Inequities in Massachusetts Trial Court’s Employment Practices
Government agencies should broadly reflect the communities they serve. Nowhere is this more important that in the Trial Court, where equal justice is a fundamental principle.
On behalf of the Massachusetts Minority Court Officers Association, the Lawyers’ Committee for Civil Rights and Economic Justice calls on the Trial Court to strengthen its commitment to hiring and promoting qualified candidates of color – particularly women of color – across all departments and offices; to discontinue use of the flawed and discriminatory Court Officer promotional exam; and to increase transparency, starting by placing demographic employment data on the Trial Court’s website and acknowledging coverage under the Commonwealth’s Public Records law.
The culture within the Trial Court appears to be resistant to attempts to diversify the workforce and bring more transparency and public accountability to employment practices. We have heard anecdotal reports from numerous Trial Court employees – not only from Court Security but from Probate and Family Court – that cumulatively paint a highly disturbing and unflattering picture of an overall workplace culture wherein racial slurs are disturbingly common.
Numerous employees of color report a toxic racially-charged hostile environment that fosters identity-based harassment. This includes repeated use of the “n” word and calling employees of color “monkeys” and “spics”; offensive comments made to Asian-American employees; belittling remarks made to Latino employees about their accents and ability to speak English; and derogatory comments to immigrants about getting “deported.”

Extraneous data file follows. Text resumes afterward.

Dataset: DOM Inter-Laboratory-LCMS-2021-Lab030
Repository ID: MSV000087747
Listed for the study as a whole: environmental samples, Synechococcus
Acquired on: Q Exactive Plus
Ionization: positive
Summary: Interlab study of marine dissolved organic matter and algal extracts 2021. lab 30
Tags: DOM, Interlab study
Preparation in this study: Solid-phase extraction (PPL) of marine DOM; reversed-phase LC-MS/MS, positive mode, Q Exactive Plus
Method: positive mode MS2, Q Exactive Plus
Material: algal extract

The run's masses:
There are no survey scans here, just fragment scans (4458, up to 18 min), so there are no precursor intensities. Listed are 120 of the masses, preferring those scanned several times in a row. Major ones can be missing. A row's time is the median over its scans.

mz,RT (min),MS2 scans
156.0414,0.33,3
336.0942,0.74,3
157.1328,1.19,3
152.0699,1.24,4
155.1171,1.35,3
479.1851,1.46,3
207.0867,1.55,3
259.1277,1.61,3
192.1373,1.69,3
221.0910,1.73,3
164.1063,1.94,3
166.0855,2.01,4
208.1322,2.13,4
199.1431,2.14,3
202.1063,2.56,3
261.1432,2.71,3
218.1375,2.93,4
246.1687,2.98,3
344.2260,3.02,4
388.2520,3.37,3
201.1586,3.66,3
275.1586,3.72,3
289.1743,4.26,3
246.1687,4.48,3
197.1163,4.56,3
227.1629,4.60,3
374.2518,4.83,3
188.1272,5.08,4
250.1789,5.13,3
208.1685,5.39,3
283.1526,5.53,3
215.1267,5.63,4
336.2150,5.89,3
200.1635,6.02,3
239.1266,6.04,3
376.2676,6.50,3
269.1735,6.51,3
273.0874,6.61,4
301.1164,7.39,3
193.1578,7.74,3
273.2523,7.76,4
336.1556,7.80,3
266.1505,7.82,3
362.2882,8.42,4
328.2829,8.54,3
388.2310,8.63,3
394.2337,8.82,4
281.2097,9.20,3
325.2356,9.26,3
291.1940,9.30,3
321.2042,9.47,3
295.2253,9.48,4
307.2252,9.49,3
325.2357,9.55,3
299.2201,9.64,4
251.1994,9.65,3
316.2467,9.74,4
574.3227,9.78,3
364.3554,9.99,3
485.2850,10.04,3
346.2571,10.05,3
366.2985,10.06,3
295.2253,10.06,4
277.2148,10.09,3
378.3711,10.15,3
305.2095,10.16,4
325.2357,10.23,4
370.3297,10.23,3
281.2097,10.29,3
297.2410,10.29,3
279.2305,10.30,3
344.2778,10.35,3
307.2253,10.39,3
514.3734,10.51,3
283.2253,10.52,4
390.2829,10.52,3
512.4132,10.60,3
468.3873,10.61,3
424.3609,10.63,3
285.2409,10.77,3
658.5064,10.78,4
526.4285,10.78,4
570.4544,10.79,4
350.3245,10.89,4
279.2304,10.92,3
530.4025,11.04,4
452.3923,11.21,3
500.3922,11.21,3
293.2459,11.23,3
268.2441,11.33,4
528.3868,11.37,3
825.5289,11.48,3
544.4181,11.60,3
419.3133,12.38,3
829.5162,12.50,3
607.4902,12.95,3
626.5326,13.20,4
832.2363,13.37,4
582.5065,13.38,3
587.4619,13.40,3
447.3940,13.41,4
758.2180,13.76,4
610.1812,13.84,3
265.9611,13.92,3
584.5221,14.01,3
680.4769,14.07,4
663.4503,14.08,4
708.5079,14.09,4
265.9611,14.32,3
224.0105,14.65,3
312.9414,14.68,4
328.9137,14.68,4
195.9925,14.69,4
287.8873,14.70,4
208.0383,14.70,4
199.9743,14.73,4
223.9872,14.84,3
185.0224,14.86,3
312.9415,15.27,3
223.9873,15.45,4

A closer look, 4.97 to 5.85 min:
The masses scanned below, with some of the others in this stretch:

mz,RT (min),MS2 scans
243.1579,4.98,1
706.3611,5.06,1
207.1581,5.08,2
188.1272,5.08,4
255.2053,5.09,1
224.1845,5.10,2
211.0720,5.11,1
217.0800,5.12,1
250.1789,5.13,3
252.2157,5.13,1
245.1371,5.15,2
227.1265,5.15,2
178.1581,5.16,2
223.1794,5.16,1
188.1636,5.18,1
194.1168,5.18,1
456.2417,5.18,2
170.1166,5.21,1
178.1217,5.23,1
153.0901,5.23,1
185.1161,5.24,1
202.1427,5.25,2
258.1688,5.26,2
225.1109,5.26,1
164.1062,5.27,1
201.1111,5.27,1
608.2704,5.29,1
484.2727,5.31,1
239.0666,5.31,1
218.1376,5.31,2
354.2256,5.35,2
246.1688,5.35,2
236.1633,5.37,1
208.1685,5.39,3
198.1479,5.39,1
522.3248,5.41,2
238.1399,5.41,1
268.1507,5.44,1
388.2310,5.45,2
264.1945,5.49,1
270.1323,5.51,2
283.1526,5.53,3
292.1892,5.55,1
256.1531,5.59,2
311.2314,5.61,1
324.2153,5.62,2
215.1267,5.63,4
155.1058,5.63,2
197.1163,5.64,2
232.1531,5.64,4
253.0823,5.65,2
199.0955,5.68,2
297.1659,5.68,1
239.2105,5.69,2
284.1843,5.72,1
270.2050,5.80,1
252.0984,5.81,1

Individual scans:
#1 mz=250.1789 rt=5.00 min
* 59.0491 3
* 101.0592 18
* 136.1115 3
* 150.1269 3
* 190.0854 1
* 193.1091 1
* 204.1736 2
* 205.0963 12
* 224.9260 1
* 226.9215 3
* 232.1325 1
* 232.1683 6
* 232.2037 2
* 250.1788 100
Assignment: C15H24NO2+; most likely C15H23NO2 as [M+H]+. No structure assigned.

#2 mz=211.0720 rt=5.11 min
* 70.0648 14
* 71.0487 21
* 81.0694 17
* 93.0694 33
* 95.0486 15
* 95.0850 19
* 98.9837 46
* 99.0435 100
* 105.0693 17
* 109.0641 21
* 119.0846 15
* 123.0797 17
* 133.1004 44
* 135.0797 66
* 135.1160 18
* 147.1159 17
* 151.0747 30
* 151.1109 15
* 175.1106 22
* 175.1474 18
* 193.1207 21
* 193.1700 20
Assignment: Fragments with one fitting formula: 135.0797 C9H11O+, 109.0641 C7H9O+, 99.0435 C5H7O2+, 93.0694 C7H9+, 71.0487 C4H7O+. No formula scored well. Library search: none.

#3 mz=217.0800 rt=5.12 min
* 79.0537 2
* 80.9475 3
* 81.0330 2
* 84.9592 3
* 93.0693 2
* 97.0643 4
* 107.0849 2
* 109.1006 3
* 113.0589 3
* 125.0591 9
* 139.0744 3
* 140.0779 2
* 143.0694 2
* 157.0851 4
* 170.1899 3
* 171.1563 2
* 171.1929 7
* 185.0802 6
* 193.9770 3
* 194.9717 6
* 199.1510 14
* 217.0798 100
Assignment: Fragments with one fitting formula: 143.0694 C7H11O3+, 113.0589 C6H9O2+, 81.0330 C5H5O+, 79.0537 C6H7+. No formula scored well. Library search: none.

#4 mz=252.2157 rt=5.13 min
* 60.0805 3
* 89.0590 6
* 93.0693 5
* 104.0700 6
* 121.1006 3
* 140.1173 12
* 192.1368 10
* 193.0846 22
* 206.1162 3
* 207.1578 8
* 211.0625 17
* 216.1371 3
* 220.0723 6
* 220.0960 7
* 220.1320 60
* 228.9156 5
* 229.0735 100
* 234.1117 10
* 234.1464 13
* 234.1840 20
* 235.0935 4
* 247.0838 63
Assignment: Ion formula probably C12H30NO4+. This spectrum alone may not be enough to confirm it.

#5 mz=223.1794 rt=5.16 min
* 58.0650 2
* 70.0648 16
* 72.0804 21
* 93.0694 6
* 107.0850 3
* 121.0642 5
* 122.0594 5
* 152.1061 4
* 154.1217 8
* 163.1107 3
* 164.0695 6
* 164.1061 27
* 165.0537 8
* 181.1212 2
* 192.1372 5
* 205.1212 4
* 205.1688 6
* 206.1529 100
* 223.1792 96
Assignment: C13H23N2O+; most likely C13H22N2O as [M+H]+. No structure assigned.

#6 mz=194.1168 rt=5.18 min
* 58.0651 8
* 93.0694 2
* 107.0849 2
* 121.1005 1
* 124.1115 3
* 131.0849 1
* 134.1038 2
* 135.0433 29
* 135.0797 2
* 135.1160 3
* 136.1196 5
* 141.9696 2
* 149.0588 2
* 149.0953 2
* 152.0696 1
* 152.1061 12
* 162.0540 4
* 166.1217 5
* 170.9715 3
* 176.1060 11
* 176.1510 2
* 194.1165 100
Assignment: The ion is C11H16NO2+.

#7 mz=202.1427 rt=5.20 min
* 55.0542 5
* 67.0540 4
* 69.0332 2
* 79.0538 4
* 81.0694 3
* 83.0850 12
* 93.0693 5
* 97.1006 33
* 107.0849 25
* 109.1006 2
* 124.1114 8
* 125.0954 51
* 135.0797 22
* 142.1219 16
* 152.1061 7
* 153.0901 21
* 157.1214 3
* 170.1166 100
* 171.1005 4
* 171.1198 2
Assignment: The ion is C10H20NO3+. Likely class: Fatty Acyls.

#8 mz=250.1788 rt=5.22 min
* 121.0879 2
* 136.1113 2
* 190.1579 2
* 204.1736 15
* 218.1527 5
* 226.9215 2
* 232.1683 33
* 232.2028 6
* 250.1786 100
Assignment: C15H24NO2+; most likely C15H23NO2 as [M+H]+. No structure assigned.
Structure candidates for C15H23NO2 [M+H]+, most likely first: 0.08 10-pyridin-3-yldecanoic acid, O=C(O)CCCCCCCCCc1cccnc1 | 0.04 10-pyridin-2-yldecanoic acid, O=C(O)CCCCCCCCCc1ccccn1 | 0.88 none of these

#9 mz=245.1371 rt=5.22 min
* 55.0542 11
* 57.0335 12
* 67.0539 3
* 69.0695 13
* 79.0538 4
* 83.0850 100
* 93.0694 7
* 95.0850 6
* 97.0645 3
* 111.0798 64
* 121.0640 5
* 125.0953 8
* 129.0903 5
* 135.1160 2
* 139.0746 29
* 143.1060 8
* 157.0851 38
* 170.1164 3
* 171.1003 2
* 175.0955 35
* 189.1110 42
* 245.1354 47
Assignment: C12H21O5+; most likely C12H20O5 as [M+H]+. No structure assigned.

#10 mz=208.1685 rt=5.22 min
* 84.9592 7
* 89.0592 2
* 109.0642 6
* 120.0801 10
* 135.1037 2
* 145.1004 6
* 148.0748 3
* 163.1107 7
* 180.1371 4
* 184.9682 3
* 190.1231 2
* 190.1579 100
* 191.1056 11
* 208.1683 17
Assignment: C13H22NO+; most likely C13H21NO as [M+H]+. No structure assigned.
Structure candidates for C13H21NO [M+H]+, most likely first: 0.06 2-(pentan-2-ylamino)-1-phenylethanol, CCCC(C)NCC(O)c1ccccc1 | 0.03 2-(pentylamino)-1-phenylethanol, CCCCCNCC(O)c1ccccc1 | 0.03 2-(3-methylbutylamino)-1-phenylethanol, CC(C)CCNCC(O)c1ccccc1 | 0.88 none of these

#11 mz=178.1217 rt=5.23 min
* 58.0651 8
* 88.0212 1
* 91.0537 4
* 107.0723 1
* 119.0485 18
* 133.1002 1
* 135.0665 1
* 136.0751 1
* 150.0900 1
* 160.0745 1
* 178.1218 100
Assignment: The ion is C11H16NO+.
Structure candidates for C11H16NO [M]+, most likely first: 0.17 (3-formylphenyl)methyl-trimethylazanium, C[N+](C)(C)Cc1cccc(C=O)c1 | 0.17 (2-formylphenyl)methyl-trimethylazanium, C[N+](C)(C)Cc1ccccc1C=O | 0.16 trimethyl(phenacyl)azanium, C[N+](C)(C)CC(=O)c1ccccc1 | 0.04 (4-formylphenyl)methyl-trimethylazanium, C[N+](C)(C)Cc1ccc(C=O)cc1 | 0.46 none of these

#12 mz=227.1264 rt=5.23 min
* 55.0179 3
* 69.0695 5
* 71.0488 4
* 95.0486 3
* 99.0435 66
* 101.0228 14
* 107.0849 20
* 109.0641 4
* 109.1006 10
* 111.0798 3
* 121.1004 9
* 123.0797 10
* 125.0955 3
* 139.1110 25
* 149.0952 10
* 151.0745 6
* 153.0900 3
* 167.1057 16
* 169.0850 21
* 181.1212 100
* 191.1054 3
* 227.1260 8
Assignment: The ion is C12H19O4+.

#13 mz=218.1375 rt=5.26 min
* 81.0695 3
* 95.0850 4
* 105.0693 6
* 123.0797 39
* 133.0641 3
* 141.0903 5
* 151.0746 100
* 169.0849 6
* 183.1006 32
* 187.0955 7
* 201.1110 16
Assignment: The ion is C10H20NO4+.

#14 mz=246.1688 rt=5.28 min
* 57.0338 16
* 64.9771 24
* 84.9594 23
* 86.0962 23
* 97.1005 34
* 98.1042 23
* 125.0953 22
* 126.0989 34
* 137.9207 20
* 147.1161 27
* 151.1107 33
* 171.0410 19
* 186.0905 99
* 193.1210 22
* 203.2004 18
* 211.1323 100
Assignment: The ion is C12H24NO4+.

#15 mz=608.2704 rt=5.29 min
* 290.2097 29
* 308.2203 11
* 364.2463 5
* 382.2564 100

The issues cited above also impoverish the provision of services to the general public. In the Probate and Family Court, for example, staff responding to public inquiries and interacting with the public report that they have been discouraged from using a language line that facilitates translation and interpretation. This creates barriers to access to justice and raises serious language access problems for Boston’s growing immigrant population.
In light of these systemic problems, the Lawyers’ Committee is requesting an independent investigation from an outside entity that can probe the racial implications of the Trial Court’s culture, including the racial climate and hiring practices across all departments and offices.
The request for an independent investigation into the Trial Court’s racial climate was featured on Massachusetts Lawyers Weekly, State House News Service, Worcester Telegram, Salem News, and the Bay State Banner. The Bay State Banner published a separate article focusing on Suffolk Probate Court.